In Colorado, certain aspects of a final divorce decree can be modified, including:
1. Child Custody: If there has been a substantial and continuing change in circumstances, a court may modify a child custody order. This could include changes in the child’s needs, a change in one parent’s ability to care for the child or a relocation of one of the parties.
2. Child Support: A court may modify a child support order if there has been a substantial and continuing change in circumstances, such as a significant change in the income of either party or a change in the child’s needs. A rebuttable presumption exists that a 10% or more change in the child support obligation is sufficient to meet this standard, provided the circumstances are substantial and continuing.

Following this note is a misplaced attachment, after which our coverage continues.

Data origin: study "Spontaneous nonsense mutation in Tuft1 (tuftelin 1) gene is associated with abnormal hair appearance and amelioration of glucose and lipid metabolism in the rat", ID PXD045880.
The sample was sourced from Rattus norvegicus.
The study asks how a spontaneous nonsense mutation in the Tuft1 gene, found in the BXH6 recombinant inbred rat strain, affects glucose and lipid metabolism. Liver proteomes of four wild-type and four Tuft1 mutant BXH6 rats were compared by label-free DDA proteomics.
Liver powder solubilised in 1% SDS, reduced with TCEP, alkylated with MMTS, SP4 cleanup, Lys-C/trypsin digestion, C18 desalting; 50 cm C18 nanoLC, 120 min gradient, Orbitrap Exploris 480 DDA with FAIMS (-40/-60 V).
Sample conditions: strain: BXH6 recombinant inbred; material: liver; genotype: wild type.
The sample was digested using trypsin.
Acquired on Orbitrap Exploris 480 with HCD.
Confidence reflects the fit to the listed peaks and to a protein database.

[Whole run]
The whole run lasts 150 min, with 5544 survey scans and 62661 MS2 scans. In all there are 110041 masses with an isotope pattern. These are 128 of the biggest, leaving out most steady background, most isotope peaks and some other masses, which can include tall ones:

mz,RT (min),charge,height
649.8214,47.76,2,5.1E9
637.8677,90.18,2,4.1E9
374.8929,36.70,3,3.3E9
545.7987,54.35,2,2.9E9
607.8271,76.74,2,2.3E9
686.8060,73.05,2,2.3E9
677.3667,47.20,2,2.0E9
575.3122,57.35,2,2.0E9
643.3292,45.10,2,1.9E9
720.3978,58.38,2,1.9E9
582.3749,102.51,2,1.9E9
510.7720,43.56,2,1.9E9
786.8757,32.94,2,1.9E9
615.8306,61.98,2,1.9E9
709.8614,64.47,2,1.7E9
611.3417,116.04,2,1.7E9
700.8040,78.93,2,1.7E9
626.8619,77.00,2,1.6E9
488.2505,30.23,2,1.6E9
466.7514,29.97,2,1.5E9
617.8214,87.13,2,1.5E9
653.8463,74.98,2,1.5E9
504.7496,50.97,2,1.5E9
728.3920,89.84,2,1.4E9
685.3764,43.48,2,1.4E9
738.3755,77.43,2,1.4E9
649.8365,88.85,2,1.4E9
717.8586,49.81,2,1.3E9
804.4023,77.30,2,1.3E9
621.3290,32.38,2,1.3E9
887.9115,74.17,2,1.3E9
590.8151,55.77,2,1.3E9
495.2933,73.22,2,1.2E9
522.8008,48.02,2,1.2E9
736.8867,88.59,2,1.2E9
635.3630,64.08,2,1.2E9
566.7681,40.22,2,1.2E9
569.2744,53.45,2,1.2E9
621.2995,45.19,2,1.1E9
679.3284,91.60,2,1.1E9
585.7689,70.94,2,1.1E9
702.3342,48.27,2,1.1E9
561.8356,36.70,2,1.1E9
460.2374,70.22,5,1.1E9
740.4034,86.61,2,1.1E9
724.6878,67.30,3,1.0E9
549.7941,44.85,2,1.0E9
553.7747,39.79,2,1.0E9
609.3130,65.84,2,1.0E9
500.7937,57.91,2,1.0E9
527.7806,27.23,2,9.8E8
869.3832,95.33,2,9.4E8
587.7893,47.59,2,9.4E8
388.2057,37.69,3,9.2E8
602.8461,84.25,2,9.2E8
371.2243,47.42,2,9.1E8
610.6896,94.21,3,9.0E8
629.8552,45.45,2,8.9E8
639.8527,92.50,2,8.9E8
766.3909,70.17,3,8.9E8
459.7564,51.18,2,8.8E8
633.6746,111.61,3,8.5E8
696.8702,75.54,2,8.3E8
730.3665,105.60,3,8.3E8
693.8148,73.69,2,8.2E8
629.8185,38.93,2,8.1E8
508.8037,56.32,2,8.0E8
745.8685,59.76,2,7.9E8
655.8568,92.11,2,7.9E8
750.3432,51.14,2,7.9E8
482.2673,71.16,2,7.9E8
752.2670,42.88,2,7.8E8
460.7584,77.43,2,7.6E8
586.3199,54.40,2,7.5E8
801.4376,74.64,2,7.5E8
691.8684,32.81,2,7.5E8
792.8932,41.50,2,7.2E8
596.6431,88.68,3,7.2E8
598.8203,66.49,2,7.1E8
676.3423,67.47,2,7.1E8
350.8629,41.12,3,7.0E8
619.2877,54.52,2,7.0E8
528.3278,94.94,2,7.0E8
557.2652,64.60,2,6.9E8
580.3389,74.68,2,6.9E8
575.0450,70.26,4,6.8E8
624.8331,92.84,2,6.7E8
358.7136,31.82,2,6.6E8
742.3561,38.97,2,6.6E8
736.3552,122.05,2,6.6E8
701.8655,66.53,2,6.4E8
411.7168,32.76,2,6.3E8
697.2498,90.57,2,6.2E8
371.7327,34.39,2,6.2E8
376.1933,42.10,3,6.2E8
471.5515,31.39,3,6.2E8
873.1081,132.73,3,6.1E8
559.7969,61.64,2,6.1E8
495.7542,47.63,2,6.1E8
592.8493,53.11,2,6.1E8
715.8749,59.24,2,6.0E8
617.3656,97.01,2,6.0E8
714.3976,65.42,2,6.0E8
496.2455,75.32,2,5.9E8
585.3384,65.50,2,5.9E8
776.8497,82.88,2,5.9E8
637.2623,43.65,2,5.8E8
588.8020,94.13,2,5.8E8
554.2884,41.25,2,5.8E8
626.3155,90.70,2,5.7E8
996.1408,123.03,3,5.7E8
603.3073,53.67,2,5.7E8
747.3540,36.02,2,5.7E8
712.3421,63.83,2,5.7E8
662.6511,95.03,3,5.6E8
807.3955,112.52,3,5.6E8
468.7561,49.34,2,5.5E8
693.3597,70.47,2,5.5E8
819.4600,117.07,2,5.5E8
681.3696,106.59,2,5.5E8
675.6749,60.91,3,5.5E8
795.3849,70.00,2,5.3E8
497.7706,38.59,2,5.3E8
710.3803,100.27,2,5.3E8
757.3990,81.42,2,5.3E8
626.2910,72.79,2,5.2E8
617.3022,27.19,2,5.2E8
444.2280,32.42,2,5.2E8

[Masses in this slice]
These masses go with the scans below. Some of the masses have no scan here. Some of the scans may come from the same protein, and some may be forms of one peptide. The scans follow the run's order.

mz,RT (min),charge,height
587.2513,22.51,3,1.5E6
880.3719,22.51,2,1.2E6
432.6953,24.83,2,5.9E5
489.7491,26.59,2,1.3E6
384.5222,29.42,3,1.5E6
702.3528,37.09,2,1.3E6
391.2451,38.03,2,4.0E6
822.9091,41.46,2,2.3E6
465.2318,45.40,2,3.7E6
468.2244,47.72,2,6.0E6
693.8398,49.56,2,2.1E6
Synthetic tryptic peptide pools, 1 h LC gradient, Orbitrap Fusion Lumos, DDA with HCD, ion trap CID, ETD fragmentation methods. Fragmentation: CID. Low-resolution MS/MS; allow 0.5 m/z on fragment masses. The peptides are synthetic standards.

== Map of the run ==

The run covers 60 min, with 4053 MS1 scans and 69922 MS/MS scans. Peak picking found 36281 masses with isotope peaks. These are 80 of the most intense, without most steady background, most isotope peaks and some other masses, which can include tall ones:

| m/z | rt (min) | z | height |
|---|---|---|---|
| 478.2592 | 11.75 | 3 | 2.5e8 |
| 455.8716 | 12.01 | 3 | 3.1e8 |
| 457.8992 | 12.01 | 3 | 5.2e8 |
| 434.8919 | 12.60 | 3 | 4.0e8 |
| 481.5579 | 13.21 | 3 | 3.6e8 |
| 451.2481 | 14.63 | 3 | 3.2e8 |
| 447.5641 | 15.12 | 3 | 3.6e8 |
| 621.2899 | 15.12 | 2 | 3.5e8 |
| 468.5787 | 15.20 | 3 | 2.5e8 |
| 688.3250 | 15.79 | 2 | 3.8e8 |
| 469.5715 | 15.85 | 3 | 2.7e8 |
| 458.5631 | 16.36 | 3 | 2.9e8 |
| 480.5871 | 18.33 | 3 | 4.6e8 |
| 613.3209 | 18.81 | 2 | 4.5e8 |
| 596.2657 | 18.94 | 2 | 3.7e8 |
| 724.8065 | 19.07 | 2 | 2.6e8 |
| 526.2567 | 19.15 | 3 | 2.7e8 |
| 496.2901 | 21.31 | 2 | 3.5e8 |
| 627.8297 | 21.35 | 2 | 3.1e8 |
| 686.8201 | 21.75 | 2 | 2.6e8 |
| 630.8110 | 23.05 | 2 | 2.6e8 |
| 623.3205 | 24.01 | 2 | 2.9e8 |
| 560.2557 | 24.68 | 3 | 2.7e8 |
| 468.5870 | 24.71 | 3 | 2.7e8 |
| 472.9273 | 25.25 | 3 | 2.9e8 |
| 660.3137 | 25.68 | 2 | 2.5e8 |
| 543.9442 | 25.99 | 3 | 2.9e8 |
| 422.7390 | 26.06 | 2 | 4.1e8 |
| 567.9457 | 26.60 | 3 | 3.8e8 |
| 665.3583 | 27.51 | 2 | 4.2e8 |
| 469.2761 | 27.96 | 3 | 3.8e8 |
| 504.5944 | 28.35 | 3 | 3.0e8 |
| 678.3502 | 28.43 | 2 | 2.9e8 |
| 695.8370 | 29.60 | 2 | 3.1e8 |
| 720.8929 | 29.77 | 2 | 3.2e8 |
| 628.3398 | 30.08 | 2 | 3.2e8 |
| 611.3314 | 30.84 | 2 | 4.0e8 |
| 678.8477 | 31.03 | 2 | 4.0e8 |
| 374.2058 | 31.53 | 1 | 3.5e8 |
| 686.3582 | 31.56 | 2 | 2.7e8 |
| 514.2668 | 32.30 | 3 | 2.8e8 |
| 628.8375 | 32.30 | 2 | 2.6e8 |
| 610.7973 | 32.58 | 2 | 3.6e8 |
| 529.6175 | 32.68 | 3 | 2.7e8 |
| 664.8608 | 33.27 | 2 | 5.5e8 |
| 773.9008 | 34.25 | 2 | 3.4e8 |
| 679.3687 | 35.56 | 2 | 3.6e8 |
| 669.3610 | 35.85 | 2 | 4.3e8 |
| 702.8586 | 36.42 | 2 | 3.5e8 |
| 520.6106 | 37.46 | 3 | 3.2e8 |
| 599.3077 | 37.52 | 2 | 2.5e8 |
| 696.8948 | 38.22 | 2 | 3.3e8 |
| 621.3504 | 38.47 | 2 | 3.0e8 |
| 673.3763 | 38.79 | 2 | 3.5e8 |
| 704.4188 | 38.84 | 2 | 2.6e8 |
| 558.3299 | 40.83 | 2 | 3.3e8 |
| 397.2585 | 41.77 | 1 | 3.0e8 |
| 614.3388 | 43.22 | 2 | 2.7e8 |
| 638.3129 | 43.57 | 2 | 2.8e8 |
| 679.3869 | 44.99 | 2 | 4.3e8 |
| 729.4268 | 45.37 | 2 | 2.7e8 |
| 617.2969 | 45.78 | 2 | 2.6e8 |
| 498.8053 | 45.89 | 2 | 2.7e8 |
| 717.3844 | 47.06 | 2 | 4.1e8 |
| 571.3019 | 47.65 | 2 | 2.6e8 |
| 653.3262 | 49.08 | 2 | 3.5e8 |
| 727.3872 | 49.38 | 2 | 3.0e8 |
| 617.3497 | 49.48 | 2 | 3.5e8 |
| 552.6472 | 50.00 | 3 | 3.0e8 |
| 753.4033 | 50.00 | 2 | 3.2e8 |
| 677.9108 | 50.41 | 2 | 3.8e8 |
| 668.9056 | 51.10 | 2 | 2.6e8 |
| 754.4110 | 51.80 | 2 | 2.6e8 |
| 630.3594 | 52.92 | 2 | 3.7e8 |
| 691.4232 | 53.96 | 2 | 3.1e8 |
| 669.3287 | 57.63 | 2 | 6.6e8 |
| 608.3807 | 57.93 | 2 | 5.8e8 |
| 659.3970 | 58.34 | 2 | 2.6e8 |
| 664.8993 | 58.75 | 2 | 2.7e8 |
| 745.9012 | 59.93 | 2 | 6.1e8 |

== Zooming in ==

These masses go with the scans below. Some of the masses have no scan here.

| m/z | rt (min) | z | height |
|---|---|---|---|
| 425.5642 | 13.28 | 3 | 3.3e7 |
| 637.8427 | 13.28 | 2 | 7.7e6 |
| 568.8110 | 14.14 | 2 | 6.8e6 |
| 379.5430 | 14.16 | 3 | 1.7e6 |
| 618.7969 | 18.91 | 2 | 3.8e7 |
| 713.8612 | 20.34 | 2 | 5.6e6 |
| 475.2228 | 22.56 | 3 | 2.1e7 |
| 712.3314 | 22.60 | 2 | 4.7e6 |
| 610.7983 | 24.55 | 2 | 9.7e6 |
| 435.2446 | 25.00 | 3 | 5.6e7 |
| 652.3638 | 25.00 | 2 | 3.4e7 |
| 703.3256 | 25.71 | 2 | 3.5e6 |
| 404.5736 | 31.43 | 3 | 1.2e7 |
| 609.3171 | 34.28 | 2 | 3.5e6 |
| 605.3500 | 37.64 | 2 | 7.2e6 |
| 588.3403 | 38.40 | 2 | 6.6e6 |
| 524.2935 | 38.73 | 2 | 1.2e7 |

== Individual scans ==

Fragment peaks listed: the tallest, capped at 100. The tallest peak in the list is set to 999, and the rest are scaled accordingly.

3. Spousal Support (Alimony): A spousal support order may be modified if there has been a substantial and continuing change in circumstances, such as a change in the financial situation of either party, a change in one party’s health or earning capacity, or a change in the duration of the original order.
4. Parenting Time: If there has been a substantial and continuing change in circumstances, a court may modify a parenting time order. This could include changes in the availability or schedule of one of the parties or a failure of one parent to comply with the original order.
It is important to note that a modification to a final divorce decree is not automatic and the requesting party must demonstrate that there has been a significant change in circumstances since the original order was entered. Additionally, the court may consider factors such as the child's best interests when making a decision about a modification.
WHAT OUR CLIENTS SAY ABOUT OUR
EXPERIENCED POST DECREE MODIFICATION LAWYERS IN COLORADO
FREQUENTLY ASKED QUESTIONS ABOUT